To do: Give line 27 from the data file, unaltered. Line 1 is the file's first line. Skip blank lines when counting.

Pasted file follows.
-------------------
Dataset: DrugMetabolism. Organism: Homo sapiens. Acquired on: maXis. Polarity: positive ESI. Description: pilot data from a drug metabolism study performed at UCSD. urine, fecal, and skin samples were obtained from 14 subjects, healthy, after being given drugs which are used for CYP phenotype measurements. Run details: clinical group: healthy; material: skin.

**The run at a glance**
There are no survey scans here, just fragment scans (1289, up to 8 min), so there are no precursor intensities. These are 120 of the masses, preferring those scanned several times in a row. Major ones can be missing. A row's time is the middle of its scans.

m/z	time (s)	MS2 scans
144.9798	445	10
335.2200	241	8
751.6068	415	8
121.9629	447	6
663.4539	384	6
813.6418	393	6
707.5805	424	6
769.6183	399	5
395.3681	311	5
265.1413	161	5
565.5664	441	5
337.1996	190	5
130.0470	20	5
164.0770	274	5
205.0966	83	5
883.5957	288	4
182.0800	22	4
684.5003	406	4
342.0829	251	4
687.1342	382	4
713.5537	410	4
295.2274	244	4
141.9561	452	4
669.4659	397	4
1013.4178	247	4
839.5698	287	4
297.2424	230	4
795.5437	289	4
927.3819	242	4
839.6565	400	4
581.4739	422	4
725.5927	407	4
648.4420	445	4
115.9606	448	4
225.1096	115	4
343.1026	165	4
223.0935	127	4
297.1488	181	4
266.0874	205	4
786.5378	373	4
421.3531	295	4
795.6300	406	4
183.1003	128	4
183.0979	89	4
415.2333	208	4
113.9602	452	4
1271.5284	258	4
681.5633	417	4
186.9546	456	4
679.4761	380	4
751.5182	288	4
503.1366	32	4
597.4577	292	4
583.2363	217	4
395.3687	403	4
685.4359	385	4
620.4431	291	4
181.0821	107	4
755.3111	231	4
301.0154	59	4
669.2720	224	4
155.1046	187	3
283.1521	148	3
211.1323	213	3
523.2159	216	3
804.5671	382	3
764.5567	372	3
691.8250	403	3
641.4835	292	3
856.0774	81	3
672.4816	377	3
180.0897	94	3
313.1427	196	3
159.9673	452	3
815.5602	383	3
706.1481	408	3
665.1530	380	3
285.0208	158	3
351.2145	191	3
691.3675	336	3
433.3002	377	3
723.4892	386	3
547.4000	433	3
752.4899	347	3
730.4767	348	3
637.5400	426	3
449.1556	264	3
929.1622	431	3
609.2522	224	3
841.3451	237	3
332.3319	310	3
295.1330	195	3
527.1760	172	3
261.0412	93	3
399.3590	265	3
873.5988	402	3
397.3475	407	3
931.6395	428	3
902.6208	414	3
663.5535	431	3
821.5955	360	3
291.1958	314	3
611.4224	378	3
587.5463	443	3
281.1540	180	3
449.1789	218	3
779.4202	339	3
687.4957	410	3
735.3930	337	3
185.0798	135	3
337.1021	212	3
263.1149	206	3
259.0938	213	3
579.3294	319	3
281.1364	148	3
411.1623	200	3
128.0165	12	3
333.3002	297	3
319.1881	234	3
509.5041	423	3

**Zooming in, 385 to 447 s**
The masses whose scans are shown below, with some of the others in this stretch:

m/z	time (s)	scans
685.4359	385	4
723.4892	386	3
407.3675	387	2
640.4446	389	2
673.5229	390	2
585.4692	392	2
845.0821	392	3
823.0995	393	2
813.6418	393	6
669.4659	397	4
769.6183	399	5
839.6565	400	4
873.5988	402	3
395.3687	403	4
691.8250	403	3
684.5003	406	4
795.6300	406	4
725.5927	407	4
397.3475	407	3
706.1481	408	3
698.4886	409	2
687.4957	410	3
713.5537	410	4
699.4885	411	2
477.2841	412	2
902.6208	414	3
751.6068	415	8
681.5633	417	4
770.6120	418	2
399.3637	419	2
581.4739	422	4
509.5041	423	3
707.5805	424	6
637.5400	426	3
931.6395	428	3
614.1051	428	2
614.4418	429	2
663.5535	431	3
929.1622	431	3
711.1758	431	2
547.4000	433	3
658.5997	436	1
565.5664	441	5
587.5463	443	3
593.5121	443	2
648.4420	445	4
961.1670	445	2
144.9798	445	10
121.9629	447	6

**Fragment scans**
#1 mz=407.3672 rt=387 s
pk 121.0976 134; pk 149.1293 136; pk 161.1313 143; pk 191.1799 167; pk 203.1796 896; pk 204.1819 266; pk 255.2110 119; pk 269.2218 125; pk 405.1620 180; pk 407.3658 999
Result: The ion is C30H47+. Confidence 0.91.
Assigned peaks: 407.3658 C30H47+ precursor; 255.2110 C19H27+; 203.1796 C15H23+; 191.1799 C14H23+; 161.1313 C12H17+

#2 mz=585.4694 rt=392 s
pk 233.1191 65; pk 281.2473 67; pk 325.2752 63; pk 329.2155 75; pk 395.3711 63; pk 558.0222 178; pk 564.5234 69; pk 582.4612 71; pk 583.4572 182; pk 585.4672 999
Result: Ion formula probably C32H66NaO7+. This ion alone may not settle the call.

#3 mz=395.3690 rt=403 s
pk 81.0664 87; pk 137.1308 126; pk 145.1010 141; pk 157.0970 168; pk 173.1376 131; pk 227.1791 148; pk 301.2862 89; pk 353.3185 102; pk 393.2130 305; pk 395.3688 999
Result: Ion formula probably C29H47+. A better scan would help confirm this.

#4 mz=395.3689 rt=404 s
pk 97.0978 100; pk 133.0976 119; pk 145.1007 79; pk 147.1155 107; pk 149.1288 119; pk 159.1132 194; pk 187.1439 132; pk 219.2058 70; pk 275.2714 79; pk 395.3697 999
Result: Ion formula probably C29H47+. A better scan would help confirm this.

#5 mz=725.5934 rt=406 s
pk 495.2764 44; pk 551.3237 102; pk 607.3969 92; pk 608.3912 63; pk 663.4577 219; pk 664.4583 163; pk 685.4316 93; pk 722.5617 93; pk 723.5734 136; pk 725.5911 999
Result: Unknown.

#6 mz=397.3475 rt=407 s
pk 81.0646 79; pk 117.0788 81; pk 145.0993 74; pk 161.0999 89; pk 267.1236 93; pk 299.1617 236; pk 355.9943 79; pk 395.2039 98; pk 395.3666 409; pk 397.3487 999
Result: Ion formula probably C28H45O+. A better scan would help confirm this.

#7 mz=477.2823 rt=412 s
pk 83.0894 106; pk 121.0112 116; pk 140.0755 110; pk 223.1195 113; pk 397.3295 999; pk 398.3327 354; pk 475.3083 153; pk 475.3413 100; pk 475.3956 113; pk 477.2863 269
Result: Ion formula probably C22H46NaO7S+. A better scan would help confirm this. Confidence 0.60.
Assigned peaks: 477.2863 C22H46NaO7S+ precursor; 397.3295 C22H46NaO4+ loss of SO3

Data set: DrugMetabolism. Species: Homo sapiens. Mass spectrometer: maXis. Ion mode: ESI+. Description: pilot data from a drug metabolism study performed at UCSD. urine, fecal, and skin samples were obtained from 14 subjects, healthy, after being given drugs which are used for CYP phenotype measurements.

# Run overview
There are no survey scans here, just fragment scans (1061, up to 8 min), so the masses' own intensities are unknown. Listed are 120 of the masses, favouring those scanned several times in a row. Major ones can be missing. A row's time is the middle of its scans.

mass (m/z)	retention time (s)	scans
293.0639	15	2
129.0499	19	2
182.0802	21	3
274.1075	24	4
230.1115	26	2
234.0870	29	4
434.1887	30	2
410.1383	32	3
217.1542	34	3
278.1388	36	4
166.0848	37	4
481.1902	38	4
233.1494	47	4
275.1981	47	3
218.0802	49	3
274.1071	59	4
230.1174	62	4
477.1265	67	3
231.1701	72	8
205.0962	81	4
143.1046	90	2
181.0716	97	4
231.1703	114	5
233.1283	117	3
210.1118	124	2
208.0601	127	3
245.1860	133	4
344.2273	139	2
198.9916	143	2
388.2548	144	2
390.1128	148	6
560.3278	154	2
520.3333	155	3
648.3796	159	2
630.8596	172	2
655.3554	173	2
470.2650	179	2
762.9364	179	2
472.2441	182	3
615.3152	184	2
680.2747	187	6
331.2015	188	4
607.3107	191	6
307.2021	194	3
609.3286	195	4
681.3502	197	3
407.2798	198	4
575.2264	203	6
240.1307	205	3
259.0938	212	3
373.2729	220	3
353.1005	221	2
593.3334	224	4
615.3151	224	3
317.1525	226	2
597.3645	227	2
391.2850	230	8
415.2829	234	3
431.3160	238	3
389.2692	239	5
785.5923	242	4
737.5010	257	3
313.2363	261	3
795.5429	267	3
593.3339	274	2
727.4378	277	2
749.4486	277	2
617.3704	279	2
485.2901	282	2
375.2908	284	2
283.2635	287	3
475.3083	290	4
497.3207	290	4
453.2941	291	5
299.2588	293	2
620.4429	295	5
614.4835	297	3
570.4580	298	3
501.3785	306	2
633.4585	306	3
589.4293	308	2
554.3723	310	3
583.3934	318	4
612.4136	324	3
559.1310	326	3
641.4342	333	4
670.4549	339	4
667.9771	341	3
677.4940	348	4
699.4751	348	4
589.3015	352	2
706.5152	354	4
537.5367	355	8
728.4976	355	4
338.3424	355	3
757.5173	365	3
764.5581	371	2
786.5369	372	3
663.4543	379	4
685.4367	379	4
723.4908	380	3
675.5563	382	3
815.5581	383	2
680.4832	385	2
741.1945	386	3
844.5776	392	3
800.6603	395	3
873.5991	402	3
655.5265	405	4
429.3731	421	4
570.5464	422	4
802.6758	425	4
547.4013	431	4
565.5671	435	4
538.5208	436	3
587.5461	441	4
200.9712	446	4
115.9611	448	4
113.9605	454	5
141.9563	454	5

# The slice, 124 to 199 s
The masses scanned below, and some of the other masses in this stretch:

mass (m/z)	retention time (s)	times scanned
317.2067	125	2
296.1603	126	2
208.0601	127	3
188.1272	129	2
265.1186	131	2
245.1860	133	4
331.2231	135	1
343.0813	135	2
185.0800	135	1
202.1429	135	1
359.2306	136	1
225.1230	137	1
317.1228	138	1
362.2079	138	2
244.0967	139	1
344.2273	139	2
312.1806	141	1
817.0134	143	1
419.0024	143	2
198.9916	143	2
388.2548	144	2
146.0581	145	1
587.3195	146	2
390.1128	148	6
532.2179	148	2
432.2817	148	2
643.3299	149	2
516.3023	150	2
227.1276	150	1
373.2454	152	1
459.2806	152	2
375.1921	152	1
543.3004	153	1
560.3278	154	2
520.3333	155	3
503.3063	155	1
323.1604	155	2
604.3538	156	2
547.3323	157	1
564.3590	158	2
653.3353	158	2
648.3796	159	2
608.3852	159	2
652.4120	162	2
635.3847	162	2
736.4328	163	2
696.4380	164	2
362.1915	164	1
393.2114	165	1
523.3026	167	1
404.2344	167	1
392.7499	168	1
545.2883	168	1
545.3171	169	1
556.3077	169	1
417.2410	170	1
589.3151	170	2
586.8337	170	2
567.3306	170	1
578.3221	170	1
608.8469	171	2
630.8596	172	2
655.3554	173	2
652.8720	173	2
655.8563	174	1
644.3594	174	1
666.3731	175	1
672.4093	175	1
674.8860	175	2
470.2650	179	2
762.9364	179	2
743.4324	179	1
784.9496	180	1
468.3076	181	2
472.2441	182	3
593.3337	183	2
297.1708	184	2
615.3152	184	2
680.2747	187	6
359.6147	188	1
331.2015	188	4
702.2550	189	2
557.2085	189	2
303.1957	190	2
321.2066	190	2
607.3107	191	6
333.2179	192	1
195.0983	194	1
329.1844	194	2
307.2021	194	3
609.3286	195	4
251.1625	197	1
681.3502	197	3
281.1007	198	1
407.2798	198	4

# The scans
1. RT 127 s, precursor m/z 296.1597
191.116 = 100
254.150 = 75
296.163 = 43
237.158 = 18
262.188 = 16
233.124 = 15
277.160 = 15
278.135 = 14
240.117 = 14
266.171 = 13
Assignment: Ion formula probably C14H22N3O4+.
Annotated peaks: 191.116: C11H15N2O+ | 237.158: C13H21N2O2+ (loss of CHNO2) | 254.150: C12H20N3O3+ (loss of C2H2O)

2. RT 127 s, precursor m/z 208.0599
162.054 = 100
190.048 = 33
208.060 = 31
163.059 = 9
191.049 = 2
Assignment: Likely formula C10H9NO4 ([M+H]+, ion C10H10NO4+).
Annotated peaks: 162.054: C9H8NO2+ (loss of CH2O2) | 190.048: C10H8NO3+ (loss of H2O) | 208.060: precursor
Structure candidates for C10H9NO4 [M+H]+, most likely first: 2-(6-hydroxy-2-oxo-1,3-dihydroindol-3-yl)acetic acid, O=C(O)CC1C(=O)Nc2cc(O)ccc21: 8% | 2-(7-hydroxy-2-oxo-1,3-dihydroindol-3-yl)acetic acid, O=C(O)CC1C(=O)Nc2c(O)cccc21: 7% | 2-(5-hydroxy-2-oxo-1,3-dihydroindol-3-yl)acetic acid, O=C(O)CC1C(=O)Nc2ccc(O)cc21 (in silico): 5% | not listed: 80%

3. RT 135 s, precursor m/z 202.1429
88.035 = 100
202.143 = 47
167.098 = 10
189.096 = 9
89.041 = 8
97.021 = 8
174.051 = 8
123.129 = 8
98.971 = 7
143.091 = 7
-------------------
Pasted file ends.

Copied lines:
141.9561	452	4